LOUISVILLE, Ky. -- An ill-considered tweet and ham-handed bit of Photoshopping illustrate one reason Senate minority leader Mitch McConnell faces the political fight of his life.
Last month, the National Republican Senatorial Committee—a campaign arm of the GOP—tweeted a photo superimposing the head of McConnell’s Democratic opponent, Alison Lundergan Grimes, atop the body of “Obama Girl,” the curvaceous model who shimmied her affection for then-candidate Barack Obama during the 2008 campaign.
This is what’s known as a gift.
Democrat Grimes is waging a tooth-and-nail fight against Republican McConnell in Kentucky in what promises to be a marquee contest of the 2014 midterm elections. Polls suggest the race is exceedingly close. (Complicating things, McConnell also faces a tea party challenger, businessman Matt Bevin, in the May GOP primary.)
McConnell is running with the burden of the GOP’s badly soiled brand and a day job as co-ringleader of an institution, the United States Congress, that voters hold in appallingly low regard. Grimes is running, or trying to, as a “Kentucky Democrat,” as opposed to the national variety that has been firmly and repeatedly rejected in federal elections in places like the Bluegrass State. (Kentucky is unusual for a Southern state in that Democrats still enjoy a majority edge in registration and hold all but one of seven statewide offices. Grimes is secretary of state.)
That's where First Lady Michelle Obama comes in.
At a New York fundraiser for the Democrat’s Senate campaign committee, Obama spoke of the close votes to pass her husband’s sweeping healthcare overhaul and defeat gun control legislation. That is why “it is critical,” she said, “that we elect Michelle Nunn, Alison Grimes, Natalie Tennant.” Nunn is the Democratic Senate candidate in Georgia and Tennant is the party's Senate hopeful in West Virginia.
Grimes has sought to distance herself from national Democrats on the gun issue—touting her membership in the National Rifle Assn. and going so far as to invite McConnell to “come shoot with me at the range any day.” She has not run from Obamacare, adopting a mend-it-don’t-end-it stance. But she hasn’t exactly shouted her support from Kentucky’s rooftops, either.
Republicans were beside themselves with delight. Here was a chance not just to highlight Grimes’ prodigious out-of-state fundraising but tie her even closer to the widely disliked Obama. A two-fer, as it were.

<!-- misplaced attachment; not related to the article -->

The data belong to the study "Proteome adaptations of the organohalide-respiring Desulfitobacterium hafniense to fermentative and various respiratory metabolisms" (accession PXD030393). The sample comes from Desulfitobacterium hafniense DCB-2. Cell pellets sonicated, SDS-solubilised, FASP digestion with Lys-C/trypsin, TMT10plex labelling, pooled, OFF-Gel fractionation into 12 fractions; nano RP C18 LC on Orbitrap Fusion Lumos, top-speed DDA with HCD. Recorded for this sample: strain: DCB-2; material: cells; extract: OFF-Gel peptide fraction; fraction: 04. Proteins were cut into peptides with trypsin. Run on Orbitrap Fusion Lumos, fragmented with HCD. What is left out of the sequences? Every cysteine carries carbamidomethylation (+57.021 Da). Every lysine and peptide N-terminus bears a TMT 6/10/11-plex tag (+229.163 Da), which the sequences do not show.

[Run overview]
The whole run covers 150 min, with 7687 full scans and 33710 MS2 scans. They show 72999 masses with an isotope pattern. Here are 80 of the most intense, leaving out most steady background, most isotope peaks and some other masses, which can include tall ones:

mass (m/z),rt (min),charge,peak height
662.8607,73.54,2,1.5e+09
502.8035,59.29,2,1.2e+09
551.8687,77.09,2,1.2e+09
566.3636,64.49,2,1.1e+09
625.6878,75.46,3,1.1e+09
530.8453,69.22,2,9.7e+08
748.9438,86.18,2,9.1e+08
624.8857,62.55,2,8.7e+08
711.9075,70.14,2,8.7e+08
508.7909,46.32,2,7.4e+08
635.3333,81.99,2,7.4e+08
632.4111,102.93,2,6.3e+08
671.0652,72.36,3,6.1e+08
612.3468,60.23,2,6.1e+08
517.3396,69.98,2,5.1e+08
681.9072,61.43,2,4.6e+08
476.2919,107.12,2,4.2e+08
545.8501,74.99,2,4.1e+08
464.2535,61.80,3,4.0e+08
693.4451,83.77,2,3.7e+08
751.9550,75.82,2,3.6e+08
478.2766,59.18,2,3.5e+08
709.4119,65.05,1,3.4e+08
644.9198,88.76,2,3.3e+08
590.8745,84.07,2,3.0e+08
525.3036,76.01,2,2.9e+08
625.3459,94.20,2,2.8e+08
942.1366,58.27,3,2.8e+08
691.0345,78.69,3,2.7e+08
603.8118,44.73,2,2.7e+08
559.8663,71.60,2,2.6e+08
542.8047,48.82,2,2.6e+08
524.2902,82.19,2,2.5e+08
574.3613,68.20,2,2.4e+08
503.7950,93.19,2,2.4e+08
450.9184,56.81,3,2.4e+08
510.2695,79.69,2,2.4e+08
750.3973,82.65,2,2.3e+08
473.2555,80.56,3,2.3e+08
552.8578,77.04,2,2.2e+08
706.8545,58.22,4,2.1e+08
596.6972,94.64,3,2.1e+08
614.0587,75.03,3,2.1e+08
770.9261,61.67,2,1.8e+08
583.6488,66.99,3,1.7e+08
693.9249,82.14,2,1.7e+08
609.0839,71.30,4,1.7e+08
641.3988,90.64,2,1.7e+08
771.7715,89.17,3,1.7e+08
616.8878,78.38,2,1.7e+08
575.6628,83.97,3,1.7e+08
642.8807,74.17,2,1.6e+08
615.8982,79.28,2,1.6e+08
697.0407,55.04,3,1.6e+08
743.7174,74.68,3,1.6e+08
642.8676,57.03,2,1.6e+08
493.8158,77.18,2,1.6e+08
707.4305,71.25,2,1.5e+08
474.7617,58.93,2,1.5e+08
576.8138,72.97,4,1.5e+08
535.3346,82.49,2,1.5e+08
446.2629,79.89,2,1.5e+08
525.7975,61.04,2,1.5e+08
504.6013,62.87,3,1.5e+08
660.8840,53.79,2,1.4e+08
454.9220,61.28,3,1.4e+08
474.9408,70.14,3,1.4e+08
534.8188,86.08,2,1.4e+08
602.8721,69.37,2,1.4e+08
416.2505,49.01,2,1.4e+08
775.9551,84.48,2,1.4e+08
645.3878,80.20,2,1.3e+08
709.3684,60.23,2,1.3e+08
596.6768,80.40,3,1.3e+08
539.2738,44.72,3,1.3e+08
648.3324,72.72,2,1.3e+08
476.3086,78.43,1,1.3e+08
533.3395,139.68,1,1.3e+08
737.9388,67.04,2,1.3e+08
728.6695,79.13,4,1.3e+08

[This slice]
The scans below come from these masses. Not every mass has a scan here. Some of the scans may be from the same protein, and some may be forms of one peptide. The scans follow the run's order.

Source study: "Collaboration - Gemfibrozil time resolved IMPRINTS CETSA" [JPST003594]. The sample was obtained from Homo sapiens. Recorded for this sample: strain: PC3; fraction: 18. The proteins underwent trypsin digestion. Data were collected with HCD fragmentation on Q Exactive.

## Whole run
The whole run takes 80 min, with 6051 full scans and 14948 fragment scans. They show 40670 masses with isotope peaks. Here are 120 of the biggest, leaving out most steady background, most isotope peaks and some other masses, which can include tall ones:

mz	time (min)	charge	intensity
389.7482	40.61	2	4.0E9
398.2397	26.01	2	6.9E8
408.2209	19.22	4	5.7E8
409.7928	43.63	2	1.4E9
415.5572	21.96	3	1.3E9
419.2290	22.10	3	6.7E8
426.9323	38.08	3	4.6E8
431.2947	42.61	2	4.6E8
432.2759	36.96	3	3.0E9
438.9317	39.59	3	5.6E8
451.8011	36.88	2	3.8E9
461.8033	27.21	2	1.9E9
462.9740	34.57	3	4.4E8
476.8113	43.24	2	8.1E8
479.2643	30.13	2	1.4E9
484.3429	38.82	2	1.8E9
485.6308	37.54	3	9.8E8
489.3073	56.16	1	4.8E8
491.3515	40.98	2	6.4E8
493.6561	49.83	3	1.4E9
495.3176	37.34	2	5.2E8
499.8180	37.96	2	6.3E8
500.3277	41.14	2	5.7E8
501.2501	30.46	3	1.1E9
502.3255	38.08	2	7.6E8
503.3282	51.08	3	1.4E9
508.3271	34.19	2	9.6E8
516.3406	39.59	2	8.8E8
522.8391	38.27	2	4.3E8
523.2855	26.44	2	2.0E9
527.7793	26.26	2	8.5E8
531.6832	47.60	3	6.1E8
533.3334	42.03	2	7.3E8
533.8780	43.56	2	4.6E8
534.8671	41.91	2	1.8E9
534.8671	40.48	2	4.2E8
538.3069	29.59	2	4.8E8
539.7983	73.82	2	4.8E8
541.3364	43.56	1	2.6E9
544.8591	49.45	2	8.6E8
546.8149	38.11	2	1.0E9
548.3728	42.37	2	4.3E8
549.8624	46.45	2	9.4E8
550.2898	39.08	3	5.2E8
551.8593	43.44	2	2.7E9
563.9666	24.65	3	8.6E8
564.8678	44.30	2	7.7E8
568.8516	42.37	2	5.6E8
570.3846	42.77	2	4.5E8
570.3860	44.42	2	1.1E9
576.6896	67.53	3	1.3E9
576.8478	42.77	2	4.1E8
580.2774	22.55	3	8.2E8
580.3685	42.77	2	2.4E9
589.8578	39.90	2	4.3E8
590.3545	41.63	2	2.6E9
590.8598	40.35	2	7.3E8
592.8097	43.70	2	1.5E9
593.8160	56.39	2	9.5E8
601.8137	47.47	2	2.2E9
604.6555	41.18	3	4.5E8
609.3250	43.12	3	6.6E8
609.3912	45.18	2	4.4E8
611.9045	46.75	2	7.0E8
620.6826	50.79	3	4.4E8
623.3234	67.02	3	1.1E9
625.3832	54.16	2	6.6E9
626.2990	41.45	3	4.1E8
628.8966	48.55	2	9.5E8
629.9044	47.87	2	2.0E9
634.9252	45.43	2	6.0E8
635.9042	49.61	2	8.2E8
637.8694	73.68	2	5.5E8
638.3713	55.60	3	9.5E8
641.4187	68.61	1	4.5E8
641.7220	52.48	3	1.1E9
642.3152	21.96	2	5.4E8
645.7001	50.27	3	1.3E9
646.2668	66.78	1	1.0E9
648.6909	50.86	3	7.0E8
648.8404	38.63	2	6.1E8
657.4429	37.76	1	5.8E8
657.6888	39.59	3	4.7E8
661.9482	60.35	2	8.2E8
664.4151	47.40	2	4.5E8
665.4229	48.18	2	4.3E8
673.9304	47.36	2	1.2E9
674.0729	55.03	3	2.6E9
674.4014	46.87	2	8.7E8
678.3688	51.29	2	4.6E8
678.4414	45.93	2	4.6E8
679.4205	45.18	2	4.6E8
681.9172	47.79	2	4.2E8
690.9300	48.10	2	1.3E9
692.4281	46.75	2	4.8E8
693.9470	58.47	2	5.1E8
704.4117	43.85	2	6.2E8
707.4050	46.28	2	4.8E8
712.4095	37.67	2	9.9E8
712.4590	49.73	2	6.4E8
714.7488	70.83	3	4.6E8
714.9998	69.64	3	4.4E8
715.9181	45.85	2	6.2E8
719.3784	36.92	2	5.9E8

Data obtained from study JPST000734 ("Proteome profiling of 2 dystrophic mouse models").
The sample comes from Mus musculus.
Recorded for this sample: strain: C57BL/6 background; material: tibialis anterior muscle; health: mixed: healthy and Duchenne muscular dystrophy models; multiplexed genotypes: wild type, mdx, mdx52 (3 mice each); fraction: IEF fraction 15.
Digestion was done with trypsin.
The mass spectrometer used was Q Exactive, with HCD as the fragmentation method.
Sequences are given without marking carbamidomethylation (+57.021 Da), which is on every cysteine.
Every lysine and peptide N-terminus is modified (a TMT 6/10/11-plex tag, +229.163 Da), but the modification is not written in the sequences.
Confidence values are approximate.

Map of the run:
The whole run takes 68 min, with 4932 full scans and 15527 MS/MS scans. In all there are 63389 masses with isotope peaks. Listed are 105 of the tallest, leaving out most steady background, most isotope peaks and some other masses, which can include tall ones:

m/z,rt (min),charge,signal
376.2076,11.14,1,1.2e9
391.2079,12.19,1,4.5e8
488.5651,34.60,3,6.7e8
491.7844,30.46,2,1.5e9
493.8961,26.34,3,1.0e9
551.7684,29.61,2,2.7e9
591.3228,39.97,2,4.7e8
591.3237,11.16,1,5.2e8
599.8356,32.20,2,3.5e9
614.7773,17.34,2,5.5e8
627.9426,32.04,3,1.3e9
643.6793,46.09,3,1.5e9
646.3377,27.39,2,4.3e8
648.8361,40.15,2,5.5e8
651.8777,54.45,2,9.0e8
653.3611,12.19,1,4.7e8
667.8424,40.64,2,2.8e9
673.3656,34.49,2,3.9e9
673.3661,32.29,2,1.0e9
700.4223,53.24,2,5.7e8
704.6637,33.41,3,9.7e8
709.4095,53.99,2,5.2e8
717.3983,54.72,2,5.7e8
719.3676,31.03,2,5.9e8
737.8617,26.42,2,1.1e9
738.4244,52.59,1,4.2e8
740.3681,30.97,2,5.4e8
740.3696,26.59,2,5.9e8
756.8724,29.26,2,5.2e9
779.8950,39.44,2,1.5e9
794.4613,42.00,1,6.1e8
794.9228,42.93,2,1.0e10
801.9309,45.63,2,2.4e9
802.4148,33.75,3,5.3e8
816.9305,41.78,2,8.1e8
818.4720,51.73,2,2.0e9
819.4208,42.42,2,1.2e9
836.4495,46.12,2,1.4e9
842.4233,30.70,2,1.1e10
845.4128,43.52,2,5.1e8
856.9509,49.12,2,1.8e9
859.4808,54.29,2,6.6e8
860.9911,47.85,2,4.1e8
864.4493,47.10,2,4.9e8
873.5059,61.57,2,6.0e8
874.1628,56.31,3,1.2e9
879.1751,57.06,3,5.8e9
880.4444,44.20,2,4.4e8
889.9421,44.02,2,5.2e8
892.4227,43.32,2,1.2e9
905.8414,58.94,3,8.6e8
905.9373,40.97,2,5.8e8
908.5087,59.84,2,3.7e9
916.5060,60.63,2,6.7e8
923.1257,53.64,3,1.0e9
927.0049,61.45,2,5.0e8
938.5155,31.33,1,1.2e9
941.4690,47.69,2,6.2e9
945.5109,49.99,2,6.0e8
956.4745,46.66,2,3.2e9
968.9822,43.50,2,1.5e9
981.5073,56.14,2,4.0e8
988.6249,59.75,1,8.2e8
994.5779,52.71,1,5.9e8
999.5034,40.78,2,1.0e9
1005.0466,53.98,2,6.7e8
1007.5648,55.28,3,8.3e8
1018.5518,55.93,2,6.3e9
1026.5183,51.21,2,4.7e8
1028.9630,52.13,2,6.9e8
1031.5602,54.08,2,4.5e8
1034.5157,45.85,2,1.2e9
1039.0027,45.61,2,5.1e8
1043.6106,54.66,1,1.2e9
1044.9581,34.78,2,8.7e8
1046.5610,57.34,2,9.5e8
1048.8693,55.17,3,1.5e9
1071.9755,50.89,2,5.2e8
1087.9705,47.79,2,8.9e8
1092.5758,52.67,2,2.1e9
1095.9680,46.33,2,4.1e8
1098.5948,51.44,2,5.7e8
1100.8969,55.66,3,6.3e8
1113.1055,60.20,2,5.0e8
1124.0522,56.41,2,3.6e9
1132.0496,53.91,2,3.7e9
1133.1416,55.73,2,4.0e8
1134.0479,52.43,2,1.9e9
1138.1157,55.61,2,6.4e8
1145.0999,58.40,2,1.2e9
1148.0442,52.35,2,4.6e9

Then came Obama girl-cum-Grimes.
The Democrat’s campaign mustered all the outrage that can be quickly crammed into a press release, condemning the “sexual” and “sexualized attack” on the aggrieved candidate. The Republican Senate committee swiftly apologized, removed the tweet from its feed and blamed a lowly, intemperate staffer.
And suddenly the issue was no longer Grimes’ chumminess with Michelle Obama, or that crucial vote for Obamacare and gun control, but a juvenile prank-turned-assault on the dignity of women.
Score one for the Democrats.
Grimes is 35. McConnell is 71. The visual contrast is striking. The political dynamic is tricky. Even in this enlightened age, woe to the male candidate who seems condescending toward his female opponent or, worse, bullying. (Case history: then-New York Rep. Rick Lazio, who has entered political lore for his brash and self-defeating debate performance against Hillary Rodham Clinton in their 2000 U.S. Senate race.)
McConnell, a five-term incumbent, has a history of waging rough, negative campaigns. “He’s very skilled at taking a pebble and turning it into a boulder,” said Al Cross, the dean of Kentucky’s political reporters. McConnell is hardly shrinking from the fight against Grimes. But as the Obama Girl episode demonstrates, McConnell and his fellow Republicans will have to step carefully; it’s one thing to take after another jowly male septuagenarian and another to beat up an opponent who could be McConnell’s daughter.
Something else: Democrats were quick to spread word of the Obama Girl flap nationwide, with the gleeful aid of several sympathetic media outlets. It’s not just McConnell vs. Grimes, or even McConnell vs. Grimes and Bevin. There is no Republican whom Democrats would rather defeat in 2014 and the party is mustering every resource, in Kentucky and every corner of the country, to try to make it happen.
Twitter: @markzbarabakCopyright © 2014, Los Angeles Times